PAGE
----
DO you recognise the children pictured in these old photographs?
The stunning pictures, which were taken nearly 60 years ago by late community worker Joe Nolan, have been donated to the Belfast Hills Partnership as part of its oral history project.
The pictures were donated by Joe’s nephew Jimmy McCabe who was given boxes of negativesb elonging to his uncle after Joe’s death four years ago.
“I took a look at them and saw how old they were and thought there was no way I’d be able to get them developed,” said Jimmy.
“But I’m friends with Jim [Bradley, Partnership Manager] from the Belfast Hills Partnership and he said they could bring them back to life with a new scanner they had especially for these sorts of negatives.”
Joe, who worked as a youth worker with the Willowbank Youth Club in West Belfast and St Gabriel’s Youth Club in North Belfast in the sixties and was a member of the Falls Community Council, always had a great interest in the Black Mountain.
“He was a great believer in preserving the mountain, particularly from the quarry,” said Jimmy.
“I have tins of these photographs so these images are just the tip of the iceberg.”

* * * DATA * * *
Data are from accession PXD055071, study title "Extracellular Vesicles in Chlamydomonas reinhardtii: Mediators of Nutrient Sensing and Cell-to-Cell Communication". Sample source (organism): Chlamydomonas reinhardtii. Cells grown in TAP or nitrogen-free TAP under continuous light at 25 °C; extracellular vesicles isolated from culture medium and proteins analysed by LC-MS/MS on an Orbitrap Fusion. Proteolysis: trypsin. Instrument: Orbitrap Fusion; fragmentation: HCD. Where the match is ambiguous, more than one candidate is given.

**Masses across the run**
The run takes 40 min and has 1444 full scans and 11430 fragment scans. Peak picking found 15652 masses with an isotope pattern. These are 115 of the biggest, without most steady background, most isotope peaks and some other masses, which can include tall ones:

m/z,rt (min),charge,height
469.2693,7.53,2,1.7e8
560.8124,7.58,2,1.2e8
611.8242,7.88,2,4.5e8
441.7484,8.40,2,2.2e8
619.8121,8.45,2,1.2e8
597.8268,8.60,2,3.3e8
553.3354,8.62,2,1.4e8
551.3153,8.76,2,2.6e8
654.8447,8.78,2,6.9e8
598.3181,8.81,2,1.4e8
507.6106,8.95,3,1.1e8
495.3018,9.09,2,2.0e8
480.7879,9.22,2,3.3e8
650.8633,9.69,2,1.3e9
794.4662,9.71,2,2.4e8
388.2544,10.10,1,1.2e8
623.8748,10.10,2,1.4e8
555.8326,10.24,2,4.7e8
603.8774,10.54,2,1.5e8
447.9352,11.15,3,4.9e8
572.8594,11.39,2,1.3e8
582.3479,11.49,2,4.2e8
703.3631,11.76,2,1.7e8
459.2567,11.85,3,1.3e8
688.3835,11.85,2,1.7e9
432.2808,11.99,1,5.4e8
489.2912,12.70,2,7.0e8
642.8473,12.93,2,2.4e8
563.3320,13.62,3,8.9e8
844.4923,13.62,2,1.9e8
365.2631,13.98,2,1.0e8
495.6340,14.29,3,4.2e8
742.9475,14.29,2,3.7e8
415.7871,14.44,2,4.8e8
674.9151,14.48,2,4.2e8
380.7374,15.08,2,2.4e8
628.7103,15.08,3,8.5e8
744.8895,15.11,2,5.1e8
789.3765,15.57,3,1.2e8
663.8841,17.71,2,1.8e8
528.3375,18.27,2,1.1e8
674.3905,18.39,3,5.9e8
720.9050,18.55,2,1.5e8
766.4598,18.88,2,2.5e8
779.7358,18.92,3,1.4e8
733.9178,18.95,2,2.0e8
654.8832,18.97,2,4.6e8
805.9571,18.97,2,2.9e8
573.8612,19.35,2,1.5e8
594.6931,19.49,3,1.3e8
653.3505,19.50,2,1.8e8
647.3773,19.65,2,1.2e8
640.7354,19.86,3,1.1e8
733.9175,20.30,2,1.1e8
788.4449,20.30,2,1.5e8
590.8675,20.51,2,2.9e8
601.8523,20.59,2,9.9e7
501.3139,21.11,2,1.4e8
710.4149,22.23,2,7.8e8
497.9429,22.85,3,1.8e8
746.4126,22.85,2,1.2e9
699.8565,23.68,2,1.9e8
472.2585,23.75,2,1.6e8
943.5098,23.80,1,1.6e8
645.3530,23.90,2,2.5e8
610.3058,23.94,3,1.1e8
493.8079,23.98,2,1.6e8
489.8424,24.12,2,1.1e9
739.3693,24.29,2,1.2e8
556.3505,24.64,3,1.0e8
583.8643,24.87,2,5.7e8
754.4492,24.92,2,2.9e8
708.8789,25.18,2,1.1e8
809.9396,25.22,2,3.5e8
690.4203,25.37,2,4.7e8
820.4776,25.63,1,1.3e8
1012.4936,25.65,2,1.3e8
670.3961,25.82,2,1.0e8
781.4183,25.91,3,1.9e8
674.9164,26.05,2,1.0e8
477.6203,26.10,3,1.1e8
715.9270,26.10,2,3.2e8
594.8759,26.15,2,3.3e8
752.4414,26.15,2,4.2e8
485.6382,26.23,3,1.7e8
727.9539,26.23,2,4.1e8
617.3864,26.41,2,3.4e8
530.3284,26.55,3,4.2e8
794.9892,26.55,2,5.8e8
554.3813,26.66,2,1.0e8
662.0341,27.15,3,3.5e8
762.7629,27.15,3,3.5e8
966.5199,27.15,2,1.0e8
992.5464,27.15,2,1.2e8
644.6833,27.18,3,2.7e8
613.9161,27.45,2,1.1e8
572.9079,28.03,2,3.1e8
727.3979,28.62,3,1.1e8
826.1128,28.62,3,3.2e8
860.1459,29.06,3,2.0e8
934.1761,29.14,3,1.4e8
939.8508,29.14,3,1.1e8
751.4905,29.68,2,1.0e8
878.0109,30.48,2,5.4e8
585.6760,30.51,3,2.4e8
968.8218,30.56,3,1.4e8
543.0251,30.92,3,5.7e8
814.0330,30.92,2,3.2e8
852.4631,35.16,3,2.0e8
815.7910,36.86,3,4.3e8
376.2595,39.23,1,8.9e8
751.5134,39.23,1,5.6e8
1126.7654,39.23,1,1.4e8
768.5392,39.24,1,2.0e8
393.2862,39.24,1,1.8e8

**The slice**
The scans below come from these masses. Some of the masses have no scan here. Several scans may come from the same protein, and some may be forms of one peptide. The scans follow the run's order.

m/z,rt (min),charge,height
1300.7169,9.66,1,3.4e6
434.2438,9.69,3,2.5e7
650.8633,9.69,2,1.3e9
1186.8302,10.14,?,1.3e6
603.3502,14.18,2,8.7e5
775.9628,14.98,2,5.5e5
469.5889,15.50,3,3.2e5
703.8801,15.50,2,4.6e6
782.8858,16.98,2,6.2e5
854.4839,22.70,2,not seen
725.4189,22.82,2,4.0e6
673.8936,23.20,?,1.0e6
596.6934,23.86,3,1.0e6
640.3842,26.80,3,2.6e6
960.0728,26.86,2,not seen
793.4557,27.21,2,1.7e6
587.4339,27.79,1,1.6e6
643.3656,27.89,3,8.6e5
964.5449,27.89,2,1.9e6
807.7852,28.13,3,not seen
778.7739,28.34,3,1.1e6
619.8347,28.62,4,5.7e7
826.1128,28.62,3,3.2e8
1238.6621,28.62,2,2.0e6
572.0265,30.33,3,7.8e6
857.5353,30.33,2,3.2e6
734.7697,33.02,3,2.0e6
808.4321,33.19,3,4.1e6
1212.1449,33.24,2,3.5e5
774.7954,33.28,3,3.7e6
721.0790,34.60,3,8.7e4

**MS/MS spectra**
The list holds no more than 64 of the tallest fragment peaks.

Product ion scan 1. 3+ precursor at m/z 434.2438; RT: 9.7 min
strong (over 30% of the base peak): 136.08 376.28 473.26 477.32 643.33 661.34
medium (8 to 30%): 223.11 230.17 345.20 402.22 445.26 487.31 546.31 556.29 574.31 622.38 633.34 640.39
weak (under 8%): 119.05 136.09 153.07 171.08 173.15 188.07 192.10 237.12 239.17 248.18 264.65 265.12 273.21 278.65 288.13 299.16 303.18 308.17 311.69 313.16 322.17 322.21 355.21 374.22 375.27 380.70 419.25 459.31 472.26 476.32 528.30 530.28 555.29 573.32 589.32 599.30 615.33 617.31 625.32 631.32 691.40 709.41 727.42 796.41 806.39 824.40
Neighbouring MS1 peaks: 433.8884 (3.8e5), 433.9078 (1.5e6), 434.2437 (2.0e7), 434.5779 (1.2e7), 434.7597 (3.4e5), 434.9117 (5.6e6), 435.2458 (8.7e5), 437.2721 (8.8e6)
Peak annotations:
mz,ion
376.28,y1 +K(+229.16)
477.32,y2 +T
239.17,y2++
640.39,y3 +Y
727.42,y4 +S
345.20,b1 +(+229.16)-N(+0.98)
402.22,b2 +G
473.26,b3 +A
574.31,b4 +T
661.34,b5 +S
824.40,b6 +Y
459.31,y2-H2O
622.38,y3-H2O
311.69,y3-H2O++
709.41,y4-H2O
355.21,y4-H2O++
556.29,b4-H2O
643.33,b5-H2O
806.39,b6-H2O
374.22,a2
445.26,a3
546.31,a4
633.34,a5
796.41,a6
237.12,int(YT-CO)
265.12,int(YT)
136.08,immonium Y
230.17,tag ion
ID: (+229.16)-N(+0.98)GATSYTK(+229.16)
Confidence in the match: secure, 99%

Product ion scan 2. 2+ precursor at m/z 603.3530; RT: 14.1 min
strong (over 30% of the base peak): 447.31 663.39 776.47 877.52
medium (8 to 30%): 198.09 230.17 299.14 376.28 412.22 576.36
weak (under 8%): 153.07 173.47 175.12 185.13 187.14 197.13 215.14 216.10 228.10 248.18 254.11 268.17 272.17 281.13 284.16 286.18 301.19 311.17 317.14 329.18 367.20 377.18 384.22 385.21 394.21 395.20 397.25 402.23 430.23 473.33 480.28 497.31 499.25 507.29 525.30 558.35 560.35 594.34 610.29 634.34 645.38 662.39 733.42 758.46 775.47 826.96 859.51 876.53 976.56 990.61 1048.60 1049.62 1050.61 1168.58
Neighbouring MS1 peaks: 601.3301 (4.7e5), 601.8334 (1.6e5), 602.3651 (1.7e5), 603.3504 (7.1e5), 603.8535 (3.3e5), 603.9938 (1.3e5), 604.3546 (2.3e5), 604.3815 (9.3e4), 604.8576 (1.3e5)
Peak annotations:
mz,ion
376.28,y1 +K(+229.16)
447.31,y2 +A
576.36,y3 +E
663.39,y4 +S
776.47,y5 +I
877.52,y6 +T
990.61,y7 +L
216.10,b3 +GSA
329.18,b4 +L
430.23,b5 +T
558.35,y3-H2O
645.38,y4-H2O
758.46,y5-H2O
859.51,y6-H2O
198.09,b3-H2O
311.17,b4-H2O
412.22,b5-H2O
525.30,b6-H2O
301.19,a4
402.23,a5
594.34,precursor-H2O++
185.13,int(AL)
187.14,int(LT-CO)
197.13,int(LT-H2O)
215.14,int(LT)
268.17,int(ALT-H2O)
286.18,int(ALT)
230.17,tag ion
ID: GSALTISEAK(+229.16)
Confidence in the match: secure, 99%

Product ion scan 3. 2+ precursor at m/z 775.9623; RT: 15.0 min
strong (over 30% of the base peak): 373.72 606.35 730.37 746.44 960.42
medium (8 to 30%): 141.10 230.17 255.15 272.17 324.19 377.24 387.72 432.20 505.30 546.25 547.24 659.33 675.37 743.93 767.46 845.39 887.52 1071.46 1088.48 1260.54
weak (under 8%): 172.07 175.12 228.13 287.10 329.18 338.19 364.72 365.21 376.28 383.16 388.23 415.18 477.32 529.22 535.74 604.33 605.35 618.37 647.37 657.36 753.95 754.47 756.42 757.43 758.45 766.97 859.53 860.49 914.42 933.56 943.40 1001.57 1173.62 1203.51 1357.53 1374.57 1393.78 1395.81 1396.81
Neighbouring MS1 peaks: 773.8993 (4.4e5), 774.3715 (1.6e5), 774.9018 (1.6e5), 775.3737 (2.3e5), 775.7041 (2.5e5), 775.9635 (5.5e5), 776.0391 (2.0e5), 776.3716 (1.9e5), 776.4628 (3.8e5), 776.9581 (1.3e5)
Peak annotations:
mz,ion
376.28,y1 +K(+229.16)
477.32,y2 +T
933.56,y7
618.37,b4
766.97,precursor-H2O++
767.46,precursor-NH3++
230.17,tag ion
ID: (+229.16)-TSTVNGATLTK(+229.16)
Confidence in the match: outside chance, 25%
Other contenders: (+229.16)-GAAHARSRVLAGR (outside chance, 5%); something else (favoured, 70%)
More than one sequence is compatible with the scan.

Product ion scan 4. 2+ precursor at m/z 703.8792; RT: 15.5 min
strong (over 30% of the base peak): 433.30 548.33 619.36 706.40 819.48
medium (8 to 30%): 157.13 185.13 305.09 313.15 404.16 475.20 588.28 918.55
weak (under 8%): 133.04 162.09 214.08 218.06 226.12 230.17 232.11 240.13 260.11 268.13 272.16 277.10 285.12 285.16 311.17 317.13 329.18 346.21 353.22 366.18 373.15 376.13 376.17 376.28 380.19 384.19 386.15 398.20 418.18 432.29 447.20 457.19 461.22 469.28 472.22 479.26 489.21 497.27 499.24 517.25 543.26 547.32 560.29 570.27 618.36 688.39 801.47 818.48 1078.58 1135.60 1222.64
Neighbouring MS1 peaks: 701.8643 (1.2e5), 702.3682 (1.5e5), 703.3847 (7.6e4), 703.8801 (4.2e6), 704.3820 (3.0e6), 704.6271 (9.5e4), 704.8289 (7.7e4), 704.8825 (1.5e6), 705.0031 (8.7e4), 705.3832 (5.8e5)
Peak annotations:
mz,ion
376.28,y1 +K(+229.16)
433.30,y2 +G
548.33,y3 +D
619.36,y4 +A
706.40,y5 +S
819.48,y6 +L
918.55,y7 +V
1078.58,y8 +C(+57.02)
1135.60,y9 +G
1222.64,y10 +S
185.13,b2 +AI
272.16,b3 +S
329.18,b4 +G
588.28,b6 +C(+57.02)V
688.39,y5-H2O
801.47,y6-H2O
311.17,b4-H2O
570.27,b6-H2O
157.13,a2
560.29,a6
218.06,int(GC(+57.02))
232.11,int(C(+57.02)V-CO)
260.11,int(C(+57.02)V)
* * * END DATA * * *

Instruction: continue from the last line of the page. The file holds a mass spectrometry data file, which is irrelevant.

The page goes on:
One particular picture that Jimmy is interested in finding out more about is of a group of children gathered around the spring at the Mountain Loney in 1954.
“The children in these pictures would now be grandparents. The pictures would have some kids from the Ballymurphy, Ballygomartin and Beechmount areas,” said Jimmy.
“They would be from both religious backgrounds as this picture was taken before the Troubles. It would be great if we could put some names to the faces. I’d also love to know if this is the ‘clear crystal fountain’ referred to in the song ‘Will You Go Lassie, Go’ (also known as ‘Wild Mountain Thyme’, which was written by West Belfast Irish traditional music legend Francis McPeake).”
The oral history project which Joe’s photographs have been donated to is one result of the £1.8 million recently awarded to the Belfast Hills Partnership for a heritage Landscape Partnership Scheme. The four-year scheme has been tasked with sustainably developing the landscape of the Belfast Hills through community action and will carry out a wide range of activities including the oral history project, community archaeology digs, and heritage booklet to reconnect local populations to their heritage. Landscape Partnership Development Manager Lizzy Pinkerton said she was delighted with the pictures donated by Jimmy McCabe.
“As the result of our appeals for pictures and artefacts, these beautiful pictures have now come to life,” she said. “We would love to know who the children in the pictures are and the stories these youngsters – now grandparents – have to tell about the Belfast Hills.”
n If you have any artefacts, materials, still or moving images you would like to donate to the oral history project contact the Belfast Hills Partnership on 90603466, email email@example.com or visit www.belfasthills.org